Morphic Resonances


Music composed by Adam Rudolph



META 021
release date - 10.20.17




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... morphic resonances of sound infuse us,
reaching across both geographic regions and historic and future time.

 
 

Compositions by Adam Rudolph

1. Morphic Resonances (2013) 13:18
Momenta String Quartet
Emilie-Anne Gendron, Violin
Alex Shiozaki, Violin
Stephanie Griffin, Viola
Michael Haas, Cello

2. Syntactic Adventures (2016) 13:12
in Memoriam Yusef Lateef
Momenta String Quartet

3. Garden, Ashes (2017) 8:55
Kaoru Watanabe- C flute and Noh kan flute
Marco Cappelli - acoustic guitar and electronics

4. Strange Thought (2016) 2:45
Sana Nagano - violin

5. Orbits (2014) 10:30
Odense Percussion Group
Kasper Grøn - Percussion 1: vibraphone, orchestral bass drum,
tom toms, cup gongs, low tam tam
Joakim Olsrud - Percussion 2: slit drum,tom toms, cymbals, crotales
Natasja Dini - Percussion 3: slit drum, snare drum, tom toms
Rasmus Clemens - Percussion 4: snare drum, tom toms, cymbal, tam tams triangles, cowbells

6. Coincidentia Oppositorum (2014) 3:59
Figura / Kammeratorkestret Ensemble
Kammeratorkestret:
Jakob Davidsen: piano
John Ehde: cello
Jakob Munck: trombone
Figura Ensemble:
Signe Asmussen: vocals, violin
Anna Klett: clarinets
Frans Hansen: percussion, musical saw
Karl Husum: trumpet
Jesper Egelund: double bass, voice

7. Lamento (2017) 3:50
Kaoru Watanabe - Noh kan flute
Marco Cappelli - acoustic guitar and electronics


Recorded mixed and mastered at Orange Music Sound Studio, New Jersey by James Dellatacoma

Orbits recorded at The Danish National Academy of Music by Peter Hellesøe

Coincidentia Oppositorum recorded at The Village Recording Studio, Copenhagen, Denmark by Thomas Vang

Compositions copyrighted and published by Migration Music BMI

Design by Sylvain Leroux

Cover Art by Nancy Jackson

Produced by Adam Rudolph

Special thanks: Bill Laswell, Mas Yamagata

Dedicated to our dear families: Those here, those gone, and those still to come.


Album Notes

It's very difficult to categorize Adam Rudolph and that's perfectly fine with him. "I prefer not to adhere to the idea of a genre or category,and I personally don't believe in class systems in music." 

But verbal communication—by its very nature—often involves categorization. It's how we explain things to each other and try to make sense of the world we live in. And making sense of the world we live in seems to be one of the focal points of Adam Rudolph's life, even though the way he has chosen to do so is through making music, most of it collaboratively. He could just as well have become a philosopher—he even looks and sounds like one when he speaks—but that would not be hands-on enough for his worldview. As he explained:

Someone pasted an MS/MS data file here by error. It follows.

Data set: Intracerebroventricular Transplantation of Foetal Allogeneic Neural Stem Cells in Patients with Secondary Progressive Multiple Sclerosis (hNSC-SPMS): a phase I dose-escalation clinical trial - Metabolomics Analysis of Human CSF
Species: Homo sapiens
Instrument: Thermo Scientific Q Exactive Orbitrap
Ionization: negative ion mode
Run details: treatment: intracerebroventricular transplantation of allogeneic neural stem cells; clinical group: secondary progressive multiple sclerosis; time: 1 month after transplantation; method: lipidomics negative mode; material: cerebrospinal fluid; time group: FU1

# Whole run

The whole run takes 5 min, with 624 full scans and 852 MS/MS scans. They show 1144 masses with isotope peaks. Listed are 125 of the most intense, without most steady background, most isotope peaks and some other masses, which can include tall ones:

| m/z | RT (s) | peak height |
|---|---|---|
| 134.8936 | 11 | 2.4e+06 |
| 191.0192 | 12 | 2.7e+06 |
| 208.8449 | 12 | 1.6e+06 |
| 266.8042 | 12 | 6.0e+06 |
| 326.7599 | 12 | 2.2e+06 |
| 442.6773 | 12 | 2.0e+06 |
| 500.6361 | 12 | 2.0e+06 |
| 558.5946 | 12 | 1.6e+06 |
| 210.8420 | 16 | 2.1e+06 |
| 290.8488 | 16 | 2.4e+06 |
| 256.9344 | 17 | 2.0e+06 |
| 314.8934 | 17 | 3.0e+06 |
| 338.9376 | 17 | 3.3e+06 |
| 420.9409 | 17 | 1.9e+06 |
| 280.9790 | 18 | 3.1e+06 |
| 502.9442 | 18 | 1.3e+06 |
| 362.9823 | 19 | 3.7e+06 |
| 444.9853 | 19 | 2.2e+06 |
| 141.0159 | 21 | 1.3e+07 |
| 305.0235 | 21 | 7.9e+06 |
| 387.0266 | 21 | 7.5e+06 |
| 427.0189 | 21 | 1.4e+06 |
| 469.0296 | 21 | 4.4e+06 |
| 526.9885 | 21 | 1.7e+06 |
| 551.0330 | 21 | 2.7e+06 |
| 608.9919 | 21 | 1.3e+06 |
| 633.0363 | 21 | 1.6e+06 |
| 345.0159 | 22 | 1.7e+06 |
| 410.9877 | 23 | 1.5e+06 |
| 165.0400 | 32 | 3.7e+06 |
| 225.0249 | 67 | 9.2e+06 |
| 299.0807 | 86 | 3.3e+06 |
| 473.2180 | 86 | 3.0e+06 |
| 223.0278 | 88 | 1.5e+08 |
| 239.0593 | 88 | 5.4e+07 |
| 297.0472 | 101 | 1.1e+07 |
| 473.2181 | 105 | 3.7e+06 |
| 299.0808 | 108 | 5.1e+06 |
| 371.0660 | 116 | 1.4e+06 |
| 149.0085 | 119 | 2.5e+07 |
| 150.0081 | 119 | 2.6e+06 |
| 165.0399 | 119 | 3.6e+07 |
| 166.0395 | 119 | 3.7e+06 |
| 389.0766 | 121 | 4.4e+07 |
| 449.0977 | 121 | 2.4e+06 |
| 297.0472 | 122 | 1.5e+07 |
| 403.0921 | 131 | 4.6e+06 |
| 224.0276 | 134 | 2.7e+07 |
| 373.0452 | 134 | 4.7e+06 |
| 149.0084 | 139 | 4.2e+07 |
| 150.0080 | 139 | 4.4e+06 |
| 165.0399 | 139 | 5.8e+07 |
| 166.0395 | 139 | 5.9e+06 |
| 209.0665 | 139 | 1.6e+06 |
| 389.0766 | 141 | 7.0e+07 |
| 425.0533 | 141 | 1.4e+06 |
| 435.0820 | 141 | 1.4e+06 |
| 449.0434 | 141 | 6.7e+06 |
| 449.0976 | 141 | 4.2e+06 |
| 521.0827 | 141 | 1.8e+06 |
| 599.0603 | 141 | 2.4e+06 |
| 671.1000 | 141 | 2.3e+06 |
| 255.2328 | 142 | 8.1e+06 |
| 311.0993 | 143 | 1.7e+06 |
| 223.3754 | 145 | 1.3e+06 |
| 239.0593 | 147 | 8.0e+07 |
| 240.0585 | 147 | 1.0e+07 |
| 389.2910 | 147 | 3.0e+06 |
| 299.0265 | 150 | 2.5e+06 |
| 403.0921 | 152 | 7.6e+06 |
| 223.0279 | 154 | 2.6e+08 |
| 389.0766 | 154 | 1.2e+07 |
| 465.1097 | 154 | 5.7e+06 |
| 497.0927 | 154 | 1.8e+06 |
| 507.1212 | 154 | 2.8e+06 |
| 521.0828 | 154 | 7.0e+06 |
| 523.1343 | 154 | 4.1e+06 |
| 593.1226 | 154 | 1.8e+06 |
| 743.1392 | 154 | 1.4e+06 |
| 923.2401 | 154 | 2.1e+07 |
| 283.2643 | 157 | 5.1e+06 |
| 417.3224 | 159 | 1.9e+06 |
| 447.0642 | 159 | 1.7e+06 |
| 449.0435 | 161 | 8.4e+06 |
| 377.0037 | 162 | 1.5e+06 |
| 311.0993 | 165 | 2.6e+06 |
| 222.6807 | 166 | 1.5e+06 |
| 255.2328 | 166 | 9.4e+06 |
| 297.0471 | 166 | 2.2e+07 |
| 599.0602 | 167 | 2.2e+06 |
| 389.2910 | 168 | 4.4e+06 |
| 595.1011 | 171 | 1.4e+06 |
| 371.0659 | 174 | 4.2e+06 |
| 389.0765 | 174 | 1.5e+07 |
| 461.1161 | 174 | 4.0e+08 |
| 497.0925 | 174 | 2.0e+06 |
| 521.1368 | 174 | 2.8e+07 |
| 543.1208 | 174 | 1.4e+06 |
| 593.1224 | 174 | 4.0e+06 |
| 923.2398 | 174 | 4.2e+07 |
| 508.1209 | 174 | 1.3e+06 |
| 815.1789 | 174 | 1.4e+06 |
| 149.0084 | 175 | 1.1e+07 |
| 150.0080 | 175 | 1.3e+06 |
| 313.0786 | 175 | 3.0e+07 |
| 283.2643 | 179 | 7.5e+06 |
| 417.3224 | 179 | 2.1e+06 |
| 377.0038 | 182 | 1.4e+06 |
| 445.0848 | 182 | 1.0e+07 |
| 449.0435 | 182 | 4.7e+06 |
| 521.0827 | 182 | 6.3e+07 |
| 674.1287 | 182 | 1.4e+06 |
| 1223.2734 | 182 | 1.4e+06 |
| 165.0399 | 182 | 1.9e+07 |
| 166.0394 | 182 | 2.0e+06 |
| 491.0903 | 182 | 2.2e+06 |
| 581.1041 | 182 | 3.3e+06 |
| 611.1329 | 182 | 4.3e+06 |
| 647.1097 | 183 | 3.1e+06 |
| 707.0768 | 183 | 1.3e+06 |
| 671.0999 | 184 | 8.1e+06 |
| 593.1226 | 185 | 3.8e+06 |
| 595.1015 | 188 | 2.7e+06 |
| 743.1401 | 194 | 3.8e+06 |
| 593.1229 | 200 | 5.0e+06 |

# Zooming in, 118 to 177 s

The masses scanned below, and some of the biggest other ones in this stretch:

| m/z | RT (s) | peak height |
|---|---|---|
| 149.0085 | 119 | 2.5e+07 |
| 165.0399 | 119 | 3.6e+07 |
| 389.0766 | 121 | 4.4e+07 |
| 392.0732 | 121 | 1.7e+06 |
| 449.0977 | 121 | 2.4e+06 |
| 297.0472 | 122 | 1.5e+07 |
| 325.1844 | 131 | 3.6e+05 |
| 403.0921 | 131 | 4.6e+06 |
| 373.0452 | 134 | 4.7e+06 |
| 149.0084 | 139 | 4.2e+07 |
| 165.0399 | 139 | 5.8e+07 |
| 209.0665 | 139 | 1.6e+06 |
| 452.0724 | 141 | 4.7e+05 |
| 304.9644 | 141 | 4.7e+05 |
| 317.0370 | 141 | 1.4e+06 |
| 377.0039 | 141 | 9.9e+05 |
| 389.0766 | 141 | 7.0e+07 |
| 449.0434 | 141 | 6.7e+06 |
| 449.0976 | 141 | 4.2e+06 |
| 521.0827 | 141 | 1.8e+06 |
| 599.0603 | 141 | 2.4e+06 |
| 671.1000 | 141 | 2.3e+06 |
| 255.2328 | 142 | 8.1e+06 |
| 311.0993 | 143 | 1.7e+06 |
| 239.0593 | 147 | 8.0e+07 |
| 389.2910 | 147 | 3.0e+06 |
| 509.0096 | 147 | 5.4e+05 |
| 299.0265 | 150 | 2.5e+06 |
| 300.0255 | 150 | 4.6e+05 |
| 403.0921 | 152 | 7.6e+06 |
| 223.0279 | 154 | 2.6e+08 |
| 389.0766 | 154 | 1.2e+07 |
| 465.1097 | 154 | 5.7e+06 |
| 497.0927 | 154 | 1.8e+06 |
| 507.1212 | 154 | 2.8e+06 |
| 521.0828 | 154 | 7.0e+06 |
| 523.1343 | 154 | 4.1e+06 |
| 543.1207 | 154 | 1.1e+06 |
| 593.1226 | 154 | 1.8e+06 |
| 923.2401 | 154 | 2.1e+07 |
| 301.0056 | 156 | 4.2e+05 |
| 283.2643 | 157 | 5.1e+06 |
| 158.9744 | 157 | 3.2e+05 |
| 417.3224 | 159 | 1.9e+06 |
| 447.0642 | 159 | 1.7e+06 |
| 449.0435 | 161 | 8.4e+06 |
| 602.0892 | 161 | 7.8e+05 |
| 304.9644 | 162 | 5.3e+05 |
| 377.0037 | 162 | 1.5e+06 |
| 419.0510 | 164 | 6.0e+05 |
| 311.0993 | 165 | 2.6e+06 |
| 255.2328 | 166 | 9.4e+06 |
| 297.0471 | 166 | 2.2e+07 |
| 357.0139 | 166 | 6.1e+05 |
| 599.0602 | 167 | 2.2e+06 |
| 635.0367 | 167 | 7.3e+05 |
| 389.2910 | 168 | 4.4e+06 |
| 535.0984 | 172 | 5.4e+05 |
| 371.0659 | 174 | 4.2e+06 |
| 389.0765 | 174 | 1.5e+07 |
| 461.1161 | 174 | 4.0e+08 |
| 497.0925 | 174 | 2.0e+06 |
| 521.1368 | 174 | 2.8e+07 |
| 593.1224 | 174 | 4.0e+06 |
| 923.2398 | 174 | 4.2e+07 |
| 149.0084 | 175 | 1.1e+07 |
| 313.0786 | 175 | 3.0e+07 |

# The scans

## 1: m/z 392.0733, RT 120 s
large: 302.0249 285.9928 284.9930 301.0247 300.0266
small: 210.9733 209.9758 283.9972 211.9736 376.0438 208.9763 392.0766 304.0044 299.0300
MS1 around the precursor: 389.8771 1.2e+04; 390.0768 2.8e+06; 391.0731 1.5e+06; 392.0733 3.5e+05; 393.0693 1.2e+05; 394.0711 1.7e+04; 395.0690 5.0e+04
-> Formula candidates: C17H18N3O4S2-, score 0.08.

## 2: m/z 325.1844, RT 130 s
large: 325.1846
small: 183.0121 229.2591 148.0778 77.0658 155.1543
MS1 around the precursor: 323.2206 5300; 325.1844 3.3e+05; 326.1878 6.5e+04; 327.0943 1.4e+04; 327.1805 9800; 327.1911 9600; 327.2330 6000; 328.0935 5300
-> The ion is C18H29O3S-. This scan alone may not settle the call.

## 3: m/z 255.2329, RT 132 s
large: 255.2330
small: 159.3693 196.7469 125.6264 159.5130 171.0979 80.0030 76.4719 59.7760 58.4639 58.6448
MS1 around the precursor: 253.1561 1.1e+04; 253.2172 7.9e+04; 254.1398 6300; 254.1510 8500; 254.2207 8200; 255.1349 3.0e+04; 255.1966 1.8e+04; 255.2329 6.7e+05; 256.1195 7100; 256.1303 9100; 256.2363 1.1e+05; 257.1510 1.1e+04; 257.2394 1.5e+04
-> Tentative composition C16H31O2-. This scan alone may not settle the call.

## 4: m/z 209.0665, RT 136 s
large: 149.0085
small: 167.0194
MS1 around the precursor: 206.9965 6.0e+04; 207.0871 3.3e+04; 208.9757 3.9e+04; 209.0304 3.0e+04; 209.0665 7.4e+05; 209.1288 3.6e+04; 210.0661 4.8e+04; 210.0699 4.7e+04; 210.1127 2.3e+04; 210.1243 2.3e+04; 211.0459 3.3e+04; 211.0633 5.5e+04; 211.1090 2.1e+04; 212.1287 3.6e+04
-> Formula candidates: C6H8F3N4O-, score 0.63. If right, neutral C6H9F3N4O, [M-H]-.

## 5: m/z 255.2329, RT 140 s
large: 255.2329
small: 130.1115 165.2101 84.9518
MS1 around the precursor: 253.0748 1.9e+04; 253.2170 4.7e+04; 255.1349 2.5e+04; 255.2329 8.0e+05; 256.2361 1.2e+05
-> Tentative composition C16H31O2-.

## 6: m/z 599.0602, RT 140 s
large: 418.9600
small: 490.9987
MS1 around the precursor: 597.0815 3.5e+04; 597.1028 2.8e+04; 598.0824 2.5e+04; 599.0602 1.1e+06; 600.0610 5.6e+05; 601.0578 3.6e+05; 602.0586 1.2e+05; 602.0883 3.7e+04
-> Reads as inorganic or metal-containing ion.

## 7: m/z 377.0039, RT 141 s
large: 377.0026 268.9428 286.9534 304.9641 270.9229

"Everything is vibrating in the universe. So, we're sitting on this planet. We're sitting on these chairs. We're bodies, but when you move into the finer elements of vibration, we can talk about it as thought, or even feeling or spirit. By spirit, I'm not talking about religion. I'm talking about mystery. Music is all about communication in this finer element of vibration. But it's not just words. When you really think about it as a manifestation of what we do, vibration manifests as a duality. The duality being motion and color, we could say. What motion is, of course, is that we perceive reality temporally, so that has to do with musical terms, what we call rhythm, and how rhythm comes into being. And then the other side is color, which has to do with the overtone series and of course harmony and melody. But the thing is they're both manifestations of the same thing."

"For over four decades Rudolph has played hand drums and a variety of other percussion instruments in improvisatory collaborations with Yusef Lateef, Don Cherry, Jon Hassel, Hassan Hakmoun and many other artists from around the world. Since 1992 he has been leading and composing for his eclectic octet Moving Pictures and, in 2000 he established Go: Organic Orchestra, a new kind of orchestra which seamlessly weaves composition and improvisation and has involved musicians from across generations and the world's musical traditions. Rudolph has also composed fully notated chamber works for a variety of ensembles some of which are presented on record for the first time here. Rudolph's immersive studies that have taken him across the globe, as well as his wide range of collaborations with musicians across multiple traditions, are all interrelated and each has informed the next project he embarks on, as he explains: